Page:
Japan Economic Foundation

Chairman's Article
(excerpts from JEF's Magazine "Japan Spotlight")

65 . Thoughts on a Japan-US FTA

Thoughts on a Japan-US FTA
July/August 2006
Noboru Hatakeyama Chairman and CEO
Japan Economic Foundation

A Japan-US FTA linking the world's largest and second largest economies would theoretically be one of the best FTAs in terms of the size of its impact on mutual economies and also on the world economy as a whole. However, Japan and the United States have been passive about entering FTA negotiations with other countries in the past. These two countries have never taken the initiative for starting FTA negotiations, except for the United States having done so in rare cases where FTAs were politically motivated. Therefore, in considering a possible Japan-US FTA, the key point will be which country takes the initiative. There is a big concern that time will pass by without these two countries doing anything to set up an FTA between them while many other countries are pursuing FTAs among themselves and even with Japan or the United States. Ideally, countries like Japan and the United States that are strong allies in the area of security would also have such a relationship in the economic field concluding an FTA. However, the real world is more severe.

If the government of Japan tries to take the initiative, lawmakers who have close ties with the agricultural sector will oppose it. I am not defending them but this is a fact of life. Similarly, if the government of the United States tries to set up an FTA with Japan, it might be criticized by some industrial pressure groups.

However, if neither country takes the initiative and things are left as they are in this respect, there may be many people on both sides of the Pacific who regret that there is no institutional economic integration taking place between the two nations. Are there any good measures to solicit FTA negotiations between Japan and the United States?

The first and foremost would be Japan's agricultural reform, since a Japan-US FTA should be comprehensive, and fully include the agricultural sector. However, Japan's agricultural reform must be pursued in conjunction with global agricultural reform. The main reason for Japan's protectionist agricultural policies is to ensure national food security. These policies aim to protect Japan from a food crisis that would cause domestic social unrest. Exporting countries would say "if Japan liberalizes its markets, it can rely on other countries when a food crisis occurs." This is not true. Although GATT Article XI, 1st paragraph states that "no prohibitions or restrictions...shall be instituted or maintained by any contracting party...on the exportation...destined for the territory of any other contracting party," 2nd paragraph states that the above provisions shall not extend to "export prohibitions or restrictions temporarily applied to prevent or relieve critical shortages of foodstuffs...essential to the export contracting party." Of course if critical shortages of foodstuffs were to occur in an exporting country, Japan as an importing country would also fall into a predicament. In such a case, however, under the current WTO system, Japan cannot rely on imports of foodstuffs due to possible export prohibitions or restrictions implemented by exporting countries based upon GATT Article XI. Therefore, Japan or any other importing countries of foodstuffs have a reason to try to rely on domestic production. Accordingly, in order for Japan to be able to conduct real agricultural reform, including the full-fledged opening of its agricultural markets, a Japan-US FTA should incorporate a provision, requiring the exporting country of agricultural goods not to enforce export prohibitions or restrictions even temporarily applied to prevent or relieve critical shortages of foodstuffs so that consumers in importing and exporting countries can be treated equally, at least legally. Of course even if such a provision is incorporated into the rules of a Japan-US FTA, the governments of the exporting countries may enforce export prohibitions or restrictions but they would actually be doing so illegally. Of course, if the above provisions of GATT Article XI are amended in a manner mentioned earlier in the Doha Round of WTO negotiations, it would be fine.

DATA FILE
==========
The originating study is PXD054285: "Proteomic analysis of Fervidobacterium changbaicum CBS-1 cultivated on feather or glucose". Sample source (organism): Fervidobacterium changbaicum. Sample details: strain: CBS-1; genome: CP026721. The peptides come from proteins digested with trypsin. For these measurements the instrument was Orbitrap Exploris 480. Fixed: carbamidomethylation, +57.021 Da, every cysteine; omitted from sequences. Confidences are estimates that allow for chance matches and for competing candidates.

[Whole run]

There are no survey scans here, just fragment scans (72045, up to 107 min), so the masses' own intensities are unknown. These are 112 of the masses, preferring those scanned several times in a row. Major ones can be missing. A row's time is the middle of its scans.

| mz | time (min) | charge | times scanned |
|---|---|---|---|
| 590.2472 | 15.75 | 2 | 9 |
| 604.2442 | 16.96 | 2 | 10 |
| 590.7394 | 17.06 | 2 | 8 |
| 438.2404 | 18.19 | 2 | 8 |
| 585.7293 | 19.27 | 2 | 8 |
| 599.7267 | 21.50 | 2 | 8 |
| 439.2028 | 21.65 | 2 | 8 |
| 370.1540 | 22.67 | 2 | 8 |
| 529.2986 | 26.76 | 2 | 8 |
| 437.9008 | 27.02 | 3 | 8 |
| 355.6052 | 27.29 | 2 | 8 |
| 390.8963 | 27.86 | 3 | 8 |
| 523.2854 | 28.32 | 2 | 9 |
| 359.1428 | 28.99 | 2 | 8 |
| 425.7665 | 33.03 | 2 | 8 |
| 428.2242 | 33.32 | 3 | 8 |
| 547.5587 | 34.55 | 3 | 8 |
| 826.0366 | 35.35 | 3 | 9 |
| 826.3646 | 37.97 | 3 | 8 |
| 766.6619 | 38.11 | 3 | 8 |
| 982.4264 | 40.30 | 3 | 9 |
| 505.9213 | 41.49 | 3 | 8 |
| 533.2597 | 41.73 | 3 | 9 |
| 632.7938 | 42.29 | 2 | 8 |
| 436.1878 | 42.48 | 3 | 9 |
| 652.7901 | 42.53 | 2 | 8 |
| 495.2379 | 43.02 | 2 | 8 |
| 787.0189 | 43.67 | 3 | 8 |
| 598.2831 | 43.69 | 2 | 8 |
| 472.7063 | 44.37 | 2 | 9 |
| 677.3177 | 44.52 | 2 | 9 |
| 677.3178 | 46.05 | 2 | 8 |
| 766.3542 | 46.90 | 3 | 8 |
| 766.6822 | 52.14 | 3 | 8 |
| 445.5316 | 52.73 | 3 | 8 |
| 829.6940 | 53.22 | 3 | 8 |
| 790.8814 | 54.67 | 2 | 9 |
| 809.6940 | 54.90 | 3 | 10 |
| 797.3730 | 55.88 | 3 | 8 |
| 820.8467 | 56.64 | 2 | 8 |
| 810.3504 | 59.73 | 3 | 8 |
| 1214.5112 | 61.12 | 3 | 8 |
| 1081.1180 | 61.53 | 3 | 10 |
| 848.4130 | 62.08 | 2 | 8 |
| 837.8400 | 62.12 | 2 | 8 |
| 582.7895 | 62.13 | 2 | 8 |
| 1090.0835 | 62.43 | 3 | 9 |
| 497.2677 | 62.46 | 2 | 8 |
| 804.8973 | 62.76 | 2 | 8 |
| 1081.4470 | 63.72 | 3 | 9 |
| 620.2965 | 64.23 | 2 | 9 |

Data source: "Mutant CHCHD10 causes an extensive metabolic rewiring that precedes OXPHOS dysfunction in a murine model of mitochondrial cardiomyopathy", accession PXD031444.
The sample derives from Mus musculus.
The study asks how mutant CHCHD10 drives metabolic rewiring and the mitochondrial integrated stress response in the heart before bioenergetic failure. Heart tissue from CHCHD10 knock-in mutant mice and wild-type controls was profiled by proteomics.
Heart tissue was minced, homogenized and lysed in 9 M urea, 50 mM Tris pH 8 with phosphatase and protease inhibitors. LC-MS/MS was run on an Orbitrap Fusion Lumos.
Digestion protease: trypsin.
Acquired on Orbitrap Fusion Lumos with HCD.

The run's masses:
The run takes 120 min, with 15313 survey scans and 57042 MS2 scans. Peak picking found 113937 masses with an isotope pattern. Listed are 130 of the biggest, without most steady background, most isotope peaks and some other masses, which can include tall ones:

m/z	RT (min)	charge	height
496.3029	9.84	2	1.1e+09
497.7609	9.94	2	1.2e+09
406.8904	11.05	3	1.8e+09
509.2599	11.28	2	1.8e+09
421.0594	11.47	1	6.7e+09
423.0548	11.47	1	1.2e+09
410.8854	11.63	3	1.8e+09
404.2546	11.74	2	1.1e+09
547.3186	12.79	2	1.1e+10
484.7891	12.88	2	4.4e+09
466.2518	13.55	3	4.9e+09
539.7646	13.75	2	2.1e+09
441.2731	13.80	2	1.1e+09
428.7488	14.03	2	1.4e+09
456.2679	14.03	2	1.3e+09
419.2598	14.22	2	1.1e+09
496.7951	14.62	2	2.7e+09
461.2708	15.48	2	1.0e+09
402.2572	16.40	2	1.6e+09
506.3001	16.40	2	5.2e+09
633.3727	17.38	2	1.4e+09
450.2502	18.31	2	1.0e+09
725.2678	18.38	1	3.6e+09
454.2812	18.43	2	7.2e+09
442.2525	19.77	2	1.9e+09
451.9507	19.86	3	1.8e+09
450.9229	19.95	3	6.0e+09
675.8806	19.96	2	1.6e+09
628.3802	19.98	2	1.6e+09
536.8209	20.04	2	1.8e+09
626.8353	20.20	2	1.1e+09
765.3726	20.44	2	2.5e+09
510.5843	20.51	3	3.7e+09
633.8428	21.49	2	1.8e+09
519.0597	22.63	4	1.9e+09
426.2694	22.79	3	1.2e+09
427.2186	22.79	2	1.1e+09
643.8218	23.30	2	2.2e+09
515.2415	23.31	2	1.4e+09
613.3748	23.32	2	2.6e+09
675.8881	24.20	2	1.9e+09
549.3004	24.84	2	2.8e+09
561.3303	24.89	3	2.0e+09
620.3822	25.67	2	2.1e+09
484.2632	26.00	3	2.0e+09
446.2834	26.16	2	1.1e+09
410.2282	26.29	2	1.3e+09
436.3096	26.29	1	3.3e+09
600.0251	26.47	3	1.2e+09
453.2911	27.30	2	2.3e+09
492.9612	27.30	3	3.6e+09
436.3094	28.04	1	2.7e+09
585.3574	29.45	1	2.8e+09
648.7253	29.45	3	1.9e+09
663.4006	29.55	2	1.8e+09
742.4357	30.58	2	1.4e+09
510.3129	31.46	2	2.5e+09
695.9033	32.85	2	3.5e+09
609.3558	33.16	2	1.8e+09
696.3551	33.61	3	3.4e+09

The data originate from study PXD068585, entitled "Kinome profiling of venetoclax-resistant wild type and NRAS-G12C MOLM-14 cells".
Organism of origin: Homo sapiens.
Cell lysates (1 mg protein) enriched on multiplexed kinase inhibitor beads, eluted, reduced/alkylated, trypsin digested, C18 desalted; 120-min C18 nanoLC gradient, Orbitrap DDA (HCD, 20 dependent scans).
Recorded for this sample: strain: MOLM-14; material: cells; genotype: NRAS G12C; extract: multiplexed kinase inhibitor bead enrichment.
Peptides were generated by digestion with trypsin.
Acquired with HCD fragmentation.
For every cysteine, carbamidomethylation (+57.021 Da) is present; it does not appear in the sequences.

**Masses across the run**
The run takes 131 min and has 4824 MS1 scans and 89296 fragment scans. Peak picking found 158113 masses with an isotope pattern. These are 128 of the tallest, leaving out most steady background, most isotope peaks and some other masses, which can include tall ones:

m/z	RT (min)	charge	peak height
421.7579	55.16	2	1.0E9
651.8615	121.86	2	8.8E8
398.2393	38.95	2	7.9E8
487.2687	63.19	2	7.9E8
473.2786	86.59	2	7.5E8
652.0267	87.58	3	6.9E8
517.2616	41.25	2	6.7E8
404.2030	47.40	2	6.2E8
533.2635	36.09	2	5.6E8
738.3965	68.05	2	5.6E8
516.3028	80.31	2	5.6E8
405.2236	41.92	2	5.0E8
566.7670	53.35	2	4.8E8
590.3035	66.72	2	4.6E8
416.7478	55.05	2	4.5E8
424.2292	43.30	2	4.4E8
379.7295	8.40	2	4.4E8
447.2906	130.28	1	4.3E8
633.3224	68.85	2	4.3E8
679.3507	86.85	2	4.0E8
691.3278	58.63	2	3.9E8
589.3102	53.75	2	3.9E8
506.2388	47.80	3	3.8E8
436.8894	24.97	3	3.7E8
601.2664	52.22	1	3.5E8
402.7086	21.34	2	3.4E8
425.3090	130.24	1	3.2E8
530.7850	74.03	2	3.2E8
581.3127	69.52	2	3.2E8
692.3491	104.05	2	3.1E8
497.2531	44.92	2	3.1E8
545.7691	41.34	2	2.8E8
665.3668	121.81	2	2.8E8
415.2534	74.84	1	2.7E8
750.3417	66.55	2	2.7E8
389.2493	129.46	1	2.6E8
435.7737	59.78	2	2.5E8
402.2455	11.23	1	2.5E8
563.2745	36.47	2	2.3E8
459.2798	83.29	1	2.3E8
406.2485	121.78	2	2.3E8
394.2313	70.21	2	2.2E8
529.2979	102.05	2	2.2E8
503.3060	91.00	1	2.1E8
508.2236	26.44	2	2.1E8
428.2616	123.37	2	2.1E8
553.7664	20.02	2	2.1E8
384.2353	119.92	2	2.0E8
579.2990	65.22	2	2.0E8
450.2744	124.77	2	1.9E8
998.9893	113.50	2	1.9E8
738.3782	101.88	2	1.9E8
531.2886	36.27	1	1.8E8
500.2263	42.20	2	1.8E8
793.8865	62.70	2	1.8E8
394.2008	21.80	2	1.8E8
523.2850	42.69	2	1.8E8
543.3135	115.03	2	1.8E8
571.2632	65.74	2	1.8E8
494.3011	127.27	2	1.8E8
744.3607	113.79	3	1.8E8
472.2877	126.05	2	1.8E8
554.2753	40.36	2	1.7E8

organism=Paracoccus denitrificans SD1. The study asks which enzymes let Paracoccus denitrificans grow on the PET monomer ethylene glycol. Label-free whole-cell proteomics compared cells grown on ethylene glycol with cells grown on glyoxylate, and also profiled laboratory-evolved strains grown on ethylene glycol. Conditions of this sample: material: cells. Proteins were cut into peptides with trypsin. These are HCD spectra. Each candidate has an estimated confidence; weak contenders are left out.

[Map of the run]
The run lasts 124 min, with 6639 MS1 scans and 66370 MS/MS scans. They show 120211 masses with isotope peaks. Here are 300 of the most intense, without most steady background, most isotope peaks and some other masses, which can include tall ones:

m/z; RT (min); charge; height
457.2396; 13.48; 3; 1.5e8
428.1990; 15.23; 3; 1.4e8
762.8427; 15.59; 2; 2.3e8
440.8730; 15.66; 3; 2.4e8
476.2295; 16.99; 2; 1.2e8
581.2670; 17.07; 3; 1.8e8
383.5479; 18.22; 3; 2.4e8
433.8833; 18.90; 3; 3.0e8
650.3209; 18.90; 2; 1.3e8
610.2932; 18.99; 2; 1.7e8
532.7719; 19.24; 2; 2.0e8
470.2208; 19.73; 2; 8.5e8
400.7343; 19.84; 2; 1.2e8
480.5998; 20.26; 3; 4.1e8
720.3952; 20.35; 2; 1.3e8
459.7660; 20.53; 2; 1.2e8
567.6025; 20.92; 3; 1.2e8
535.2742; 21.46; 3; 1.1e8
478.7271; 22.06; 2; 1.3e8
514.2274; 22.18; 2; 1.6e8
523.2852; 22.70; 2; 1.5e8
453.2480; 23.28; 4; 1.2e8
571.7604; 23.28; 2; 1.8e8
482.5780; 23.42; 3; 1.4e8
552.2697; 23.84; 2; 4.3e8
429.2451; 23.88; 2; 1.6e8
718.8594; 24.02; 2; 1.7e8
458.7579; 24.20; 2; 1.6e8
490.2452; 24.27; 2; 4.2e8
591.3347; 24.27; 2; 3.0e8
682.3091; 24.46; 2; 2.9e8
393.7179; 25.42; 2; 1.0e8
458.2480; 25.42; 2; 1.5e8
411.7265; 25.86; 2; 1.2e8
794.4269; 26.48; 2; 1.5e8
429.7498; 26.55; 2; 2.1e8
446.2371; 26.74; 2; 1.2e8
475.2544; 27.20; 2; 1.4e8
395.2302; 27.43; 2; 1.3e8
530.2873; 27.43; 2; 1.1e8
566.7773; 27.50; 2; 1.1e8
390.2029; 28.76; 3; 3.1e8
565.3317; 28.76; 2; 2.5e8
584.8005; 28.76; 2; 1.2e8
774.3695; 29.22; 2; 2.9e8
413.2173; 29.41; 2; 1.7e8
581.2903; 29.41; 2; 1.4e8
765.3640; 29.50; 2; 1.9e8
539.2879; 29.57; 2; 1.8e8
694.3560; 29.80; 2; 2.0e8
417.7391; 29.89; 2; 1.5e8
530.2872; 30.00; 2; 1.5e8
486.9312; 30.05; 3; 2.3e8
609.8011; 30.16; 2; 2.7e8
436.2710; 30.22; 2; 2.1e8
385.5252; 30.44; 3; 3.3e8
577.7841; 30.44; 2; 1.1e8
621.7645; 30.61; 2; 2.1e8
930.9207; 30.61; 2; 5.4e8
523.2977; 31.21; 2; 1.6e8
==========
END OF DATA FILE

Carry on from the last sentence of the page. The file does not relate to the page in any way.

Secondly, if the negotiations for a US-South Korea FTA progress smoothly, Japan might be compelled to hurry to sign a similar agreement with the United States. Conversely, if negotiations between the United States and South Korea do not go well, this would be used as a pretext for Japan not having an FTA with the United States. By the way, a Japan-US-South Korea FTA is not imaginable at this stage. Once negotiations between the United States and South Korea have already started, Japan would feel extremely uncomfortable to be a late participant. (South Korea would feel the same, if the Japan-US negotiations were to proceed first.)

Thirdly, if negotiations for an East Asian Free Trade Area which does not include the United States progress smoothly, the United States might be compelled to hurry to establish an FTA with Japan.

We strongly hope that a Japan-US FTA will be listed in the FTA negotiation agenda as soon as possible.